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King Andy's German Conquest cont.
by Bob Colacello
(repr. from Village Voice, March 11, 1971, pp. 6, 8, 72)

page three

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The next day we were off to London. On the plane I began to sort out the reasons for Andy's overwhelming success in Germany and I believe that they fall into three categories, which loosely speaking might be labeled commercial, sociological and philosophical.

To begin with, Flesh and Trash seem to have very little commercial competition from the German industry, which, according to nearly everyone I spoke to, is rather moribund, turning out, as Jimmy Vaughan, Andy's European representative puts it, "schmaltzy sex films which always end up in church. "From a commercial point of view one must also credit Constantin-Film for an entirely tasteful, professional, and yet sensational publicity campaign.

But beyond the fact that nature - especially capitalist nature - abhors a vacuum, there is some quality in contemporary German society which finds its reflection in the paintings and films of Andy Warhol. The German love of modernity, and technology is particular, is a perfectly Pop attitude, absolutely identical to the attitude behind Andy's work.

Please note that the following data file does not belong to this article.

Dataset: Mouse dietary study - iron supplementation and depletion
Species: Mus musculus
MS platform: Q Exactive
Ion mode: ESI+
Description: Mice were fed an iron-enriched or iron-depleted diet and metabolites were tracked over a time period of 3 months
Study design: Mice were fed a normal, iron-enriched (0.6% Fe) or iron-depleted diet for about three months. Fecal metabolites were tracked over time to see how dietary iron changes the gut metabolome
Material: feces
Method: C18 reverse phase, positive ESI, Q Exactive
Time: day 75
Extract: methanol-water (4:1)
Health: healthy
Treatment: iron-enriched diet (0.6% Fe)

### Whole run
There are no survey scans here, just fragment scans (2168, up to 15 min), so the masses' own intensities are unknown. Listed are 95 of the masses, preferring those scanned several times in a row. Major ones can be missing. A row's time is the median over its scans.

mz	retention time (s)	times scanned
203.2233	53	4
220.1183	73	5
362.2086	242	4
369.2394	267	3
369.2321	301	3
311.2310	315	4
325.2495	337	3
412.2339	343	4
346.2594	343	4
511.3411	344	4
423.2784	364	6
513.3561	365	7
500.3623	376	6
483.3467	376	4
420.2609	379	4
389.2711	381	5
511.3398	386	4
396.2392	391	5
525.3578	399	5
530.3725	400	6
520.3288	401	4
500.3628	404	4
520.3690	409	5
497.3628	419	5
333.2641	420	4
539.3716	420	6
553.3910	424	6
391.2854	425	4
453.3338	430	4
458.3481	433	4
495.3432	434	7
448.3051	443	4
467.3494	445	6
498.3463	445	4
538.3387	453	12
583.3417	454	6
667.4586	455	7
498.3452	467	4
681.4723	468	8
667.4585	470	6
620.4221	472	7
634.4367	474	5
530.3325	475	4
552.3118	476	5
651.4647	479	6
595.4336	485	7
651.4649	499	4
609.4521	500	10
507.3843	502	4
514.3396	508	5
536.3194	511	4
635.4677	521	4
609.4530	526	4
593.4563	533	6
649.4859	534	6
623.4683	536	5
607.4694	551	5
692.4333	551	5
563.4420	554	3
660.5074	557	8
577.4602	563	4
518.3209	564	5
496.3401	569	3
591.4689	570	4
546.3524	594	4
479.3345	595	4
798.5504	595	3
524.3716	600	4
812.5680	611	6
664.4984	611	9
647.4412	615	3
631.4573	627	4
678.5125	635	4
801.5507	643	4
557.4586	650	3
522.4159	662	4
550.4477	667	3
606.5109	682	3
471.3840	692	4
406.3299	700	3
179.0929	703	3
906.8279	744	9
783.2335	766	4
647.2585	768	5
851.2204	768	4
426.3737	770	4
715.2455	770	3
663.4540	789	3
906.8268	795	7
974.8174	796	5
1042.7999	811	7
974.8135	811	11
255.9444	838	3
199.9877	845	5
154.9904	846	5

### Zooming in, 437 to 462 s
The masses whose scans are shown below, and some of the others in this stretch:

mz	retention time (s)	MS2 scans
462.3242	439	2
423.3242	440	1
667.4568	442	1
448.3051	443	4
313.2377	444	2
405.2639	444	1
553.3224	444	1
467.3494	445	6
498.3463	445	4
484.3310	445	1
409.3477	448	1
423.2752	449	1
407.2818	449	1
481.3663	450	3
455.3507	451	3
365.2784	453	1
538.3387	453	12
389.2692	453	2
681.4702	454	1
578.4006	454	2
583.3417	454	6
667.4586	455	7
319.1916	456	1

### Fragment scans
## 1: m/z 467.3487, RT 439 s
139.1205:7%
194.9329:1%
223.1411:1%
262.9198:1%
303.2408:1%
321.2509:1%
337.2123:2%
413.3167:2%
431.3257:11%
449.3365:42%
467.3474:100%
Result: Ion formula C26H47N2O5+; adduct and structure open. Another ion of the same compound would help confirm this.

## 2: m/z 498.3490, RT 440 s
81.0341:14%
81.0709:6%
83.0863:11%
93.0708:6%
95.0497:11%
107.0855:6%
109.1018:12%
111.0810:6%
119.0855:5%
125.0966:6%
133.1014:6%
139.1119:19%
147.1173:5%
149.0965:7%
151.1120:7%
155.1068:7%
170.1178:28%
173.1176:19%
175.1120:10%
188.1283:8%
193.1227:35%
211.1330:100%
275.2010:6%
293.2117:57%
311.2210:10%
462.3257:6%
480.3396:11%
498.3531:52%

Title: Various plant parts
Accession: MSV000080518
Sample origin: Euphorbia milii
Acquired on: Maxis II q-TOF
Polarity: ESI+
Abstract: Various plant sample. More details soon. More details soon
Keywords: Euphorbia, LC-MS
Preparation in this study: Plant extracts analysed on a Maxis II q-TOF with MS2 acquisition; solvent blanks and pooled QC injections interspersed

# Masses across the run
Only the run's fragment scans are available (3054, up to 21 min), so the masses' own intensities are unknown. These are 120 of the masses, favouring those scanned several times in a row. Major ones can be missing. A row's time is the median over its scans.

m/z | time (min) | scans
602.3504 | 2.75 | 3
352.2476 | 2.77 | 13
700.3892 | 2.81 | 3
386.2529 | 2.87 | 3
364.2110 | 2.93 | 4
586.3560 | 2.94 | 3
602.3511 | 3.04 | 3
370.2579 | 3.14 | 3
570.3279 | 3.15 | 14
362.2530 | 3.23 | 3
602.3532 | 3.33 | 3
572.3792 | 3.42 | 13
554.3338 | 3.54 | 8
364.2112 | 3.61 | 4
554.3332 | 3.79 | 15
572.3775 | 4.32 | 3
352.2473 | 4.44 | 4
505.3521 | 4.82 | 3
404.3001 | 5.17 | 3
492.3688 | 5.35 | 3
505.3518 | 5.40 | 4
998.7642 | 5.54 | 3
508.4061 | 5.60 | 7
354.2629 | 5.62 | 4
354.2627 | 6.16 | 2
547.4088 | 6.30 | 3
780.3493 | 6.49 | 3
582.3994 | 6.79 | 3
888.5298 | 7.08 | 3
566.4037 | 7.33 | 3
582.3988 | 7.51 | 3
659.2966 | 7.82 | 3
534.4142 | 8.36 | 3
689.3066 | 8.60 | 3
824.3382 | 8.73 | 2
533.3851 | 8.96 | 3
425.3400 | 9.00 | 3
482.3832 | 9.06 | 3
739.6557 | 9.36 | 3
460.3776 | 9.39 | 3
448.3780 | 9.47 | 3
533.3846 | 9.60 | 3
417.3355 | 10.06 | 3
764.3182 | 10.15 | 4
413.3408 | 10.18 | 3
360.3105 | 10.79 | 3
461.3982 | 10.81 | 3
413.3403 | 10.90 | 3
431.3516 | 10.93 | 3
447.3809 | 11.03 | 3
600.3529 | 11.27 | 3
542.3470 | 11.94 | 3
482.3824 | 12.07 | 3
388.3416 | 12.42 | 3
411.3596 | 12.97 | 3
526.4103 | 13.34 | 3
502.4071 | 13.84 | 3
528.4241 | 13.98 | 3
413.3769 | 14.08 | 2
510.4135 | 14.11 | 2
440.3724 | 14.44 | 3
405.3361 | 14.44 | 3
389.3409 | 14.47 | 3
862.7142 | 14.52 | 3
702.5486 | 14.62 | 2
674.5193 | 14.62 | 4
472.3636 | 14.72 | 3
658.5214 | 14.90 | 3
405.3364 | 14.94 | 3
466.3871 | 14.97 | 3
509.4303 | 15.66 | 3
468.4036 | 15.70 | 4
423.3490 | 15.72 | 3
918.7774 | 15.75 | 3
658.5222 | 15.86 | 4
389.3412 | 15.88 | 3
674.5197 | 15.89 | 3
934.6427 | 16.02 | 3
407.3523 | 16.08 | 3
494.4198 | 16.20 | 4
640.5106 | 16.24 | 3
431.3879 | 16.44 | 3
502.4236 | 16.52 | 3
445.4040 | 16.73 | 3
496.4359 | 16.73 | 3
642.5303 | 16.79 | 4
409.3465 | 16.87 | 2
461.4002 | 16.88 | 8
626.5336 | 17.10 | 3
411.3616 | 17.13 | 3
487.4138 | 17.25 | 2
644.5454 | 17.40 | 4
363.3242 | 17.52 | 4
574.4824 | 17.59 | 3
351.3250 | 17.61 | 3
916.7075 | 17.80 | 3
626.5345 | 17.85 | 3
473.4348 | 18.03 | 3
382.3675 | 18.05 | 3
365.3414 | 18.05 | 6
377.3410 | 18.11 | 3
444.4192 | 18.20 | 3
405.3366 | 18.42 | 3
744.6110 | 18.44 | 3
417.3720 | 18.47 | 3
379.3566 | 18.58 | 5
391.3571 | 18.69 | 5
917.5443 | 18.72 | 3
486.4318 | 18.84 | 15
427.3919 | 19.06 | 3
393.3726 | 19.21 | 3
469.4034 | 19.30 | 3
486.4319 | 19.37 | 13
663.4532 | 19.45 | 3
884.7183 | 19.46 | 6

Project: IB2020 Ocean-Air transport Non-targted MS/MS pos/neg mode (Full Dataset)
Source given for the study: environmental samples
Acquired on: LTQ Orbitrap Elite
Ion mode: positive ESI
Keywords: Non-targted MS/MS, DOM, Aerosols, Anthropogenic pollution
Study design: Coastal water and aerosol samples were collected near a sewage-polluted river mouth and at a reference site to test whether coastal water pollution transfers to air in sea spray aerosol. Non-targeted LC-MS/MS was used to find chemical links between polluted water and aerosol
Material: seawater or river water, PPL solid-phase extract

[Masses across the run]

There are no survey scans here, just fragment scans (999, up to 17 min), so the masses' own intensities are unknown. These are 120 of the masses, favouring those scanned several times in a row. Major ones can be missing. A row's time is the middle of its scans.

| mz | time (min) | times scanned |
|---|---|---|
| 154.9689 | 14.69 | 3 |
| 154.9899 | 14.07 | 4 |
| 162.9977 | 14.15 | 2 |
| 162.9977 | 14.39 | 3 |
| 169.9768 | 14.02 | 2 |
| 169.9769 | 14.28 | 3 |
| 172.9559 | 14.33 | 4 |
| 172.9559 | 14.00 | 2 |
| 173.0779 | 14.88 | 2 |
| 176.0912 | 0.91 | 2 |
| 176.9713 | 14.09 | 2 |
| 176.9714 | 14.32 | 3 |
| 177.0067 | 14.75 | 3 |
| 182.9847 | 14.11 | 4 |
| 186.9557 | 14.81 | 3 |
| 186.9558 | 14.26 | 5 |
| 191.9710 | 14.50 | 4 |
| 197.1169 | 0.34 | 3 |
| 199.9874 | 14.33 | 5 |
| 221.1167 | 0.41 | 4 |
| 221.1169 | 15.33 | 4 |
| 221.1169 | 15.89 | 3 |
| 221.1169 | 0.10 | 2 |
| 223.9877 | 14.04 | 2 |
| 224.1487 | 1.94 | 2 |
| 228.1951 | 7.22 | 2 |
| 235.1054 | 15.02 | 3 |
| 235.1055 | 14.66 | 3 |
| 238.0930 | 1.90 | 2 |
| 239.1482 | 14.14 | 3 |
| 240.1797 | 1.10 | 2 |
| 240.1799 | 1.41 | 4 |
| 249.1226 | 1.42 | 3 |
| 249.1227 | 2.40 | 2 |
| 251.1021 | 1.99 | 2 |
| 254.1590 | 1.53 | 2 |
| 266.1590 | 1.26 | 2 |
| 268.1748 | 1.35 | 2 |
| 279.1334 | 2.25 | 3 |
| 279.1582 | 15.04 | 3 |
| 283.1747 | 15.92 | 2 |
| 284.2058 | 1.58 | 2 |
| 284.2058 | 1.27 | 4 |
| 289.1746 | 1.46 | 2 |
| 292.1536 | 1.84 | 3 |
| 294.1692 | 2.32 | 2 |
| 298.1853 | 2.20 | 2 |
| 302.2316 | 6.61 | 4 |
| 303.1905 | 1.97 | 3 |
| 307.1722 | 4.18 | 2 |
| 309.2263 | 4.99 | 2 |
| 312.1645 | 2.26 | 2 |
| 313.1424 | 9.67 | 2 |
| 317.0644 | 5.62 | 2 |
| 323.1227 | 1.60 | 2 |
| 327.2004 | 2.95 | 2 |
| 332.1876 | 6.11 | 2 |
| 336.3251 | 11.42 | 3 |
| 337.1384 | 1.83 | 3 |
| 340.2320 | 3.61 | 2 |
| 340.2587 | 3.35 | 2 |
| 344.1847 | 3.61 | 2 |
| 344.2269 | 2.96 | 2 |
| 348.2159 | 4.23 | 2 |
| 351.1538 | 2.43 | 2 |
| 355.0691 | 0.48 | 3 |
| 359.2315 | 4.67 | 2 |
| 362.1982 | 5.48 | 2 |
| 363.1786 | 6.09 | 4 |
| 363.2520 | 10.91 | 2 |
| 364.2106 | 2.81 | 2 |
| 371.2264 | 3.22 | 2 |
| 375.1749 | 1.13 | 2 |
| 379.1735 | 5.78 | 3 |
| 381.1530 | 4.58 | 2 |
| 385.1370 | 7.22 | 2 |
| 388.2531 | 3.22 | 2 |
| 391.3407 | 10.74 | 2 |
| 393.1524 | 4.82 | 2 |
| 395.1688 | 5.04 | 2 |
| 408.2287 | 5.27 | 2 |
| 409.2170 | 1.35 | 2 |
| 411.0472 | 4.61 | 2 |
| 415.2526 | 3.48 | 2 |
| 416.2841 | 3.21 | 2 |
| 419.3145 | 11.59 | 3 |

Contrary to much critical opinion, Warhol and Morrissey do not intend to make any comment of the world they portray, but merely - and in this most activist age that merely becomes profound - accept things as they are, which is what Pop is all about. Life is seen not as a problem, but as a fact - something the Germans, weary of a history of problems, must find rather refreshing.

Paradoxically, this very deadpan and direct attitude at the core of the paintings and films allows the unlimited interpretation and analysis the philosophically oriented Germans so greatly enjoy. As the translator at the Berlin press conference put it, "We Germans think very highly of thinking," and, Lord knows, there is plenty of food for thought in the portraits of Marilyn or Trash to satisfy the most Germanic of appetites. Because Warhol denies nothing, excludes nothing, hates nothing, his work is open to everything - that is, everything the viewer wishes to bring to it. The Germans bring quite a bit - all sorts of political and social and aesthetic and metaphysical ideas: they like it; it keeps them thinking.

Above and beyond such considerations, however, there remains, always, the unique image of Andy Warhol himself. Darling of the media, he nevertheless remains mystery personified: the more they find out about him, the less they know. So... they come back for more. The Germans, it appears, are the latest and most severely hooked addicts yet.

* * *

Postscript: Joe Dallesandro's brother, wife, and baby son greeted us upon our arrival at JFK. the baby, all of three months old, was wearing blue-jean slacks and jacket, just like his father, and was waving an American flag. Andy leaned toward me and asked "Do you think the baby's body is as photogenic as his father's?" - thereby providing both the perfect ending for my article and perfect introduction for Joe Junior, Superstar.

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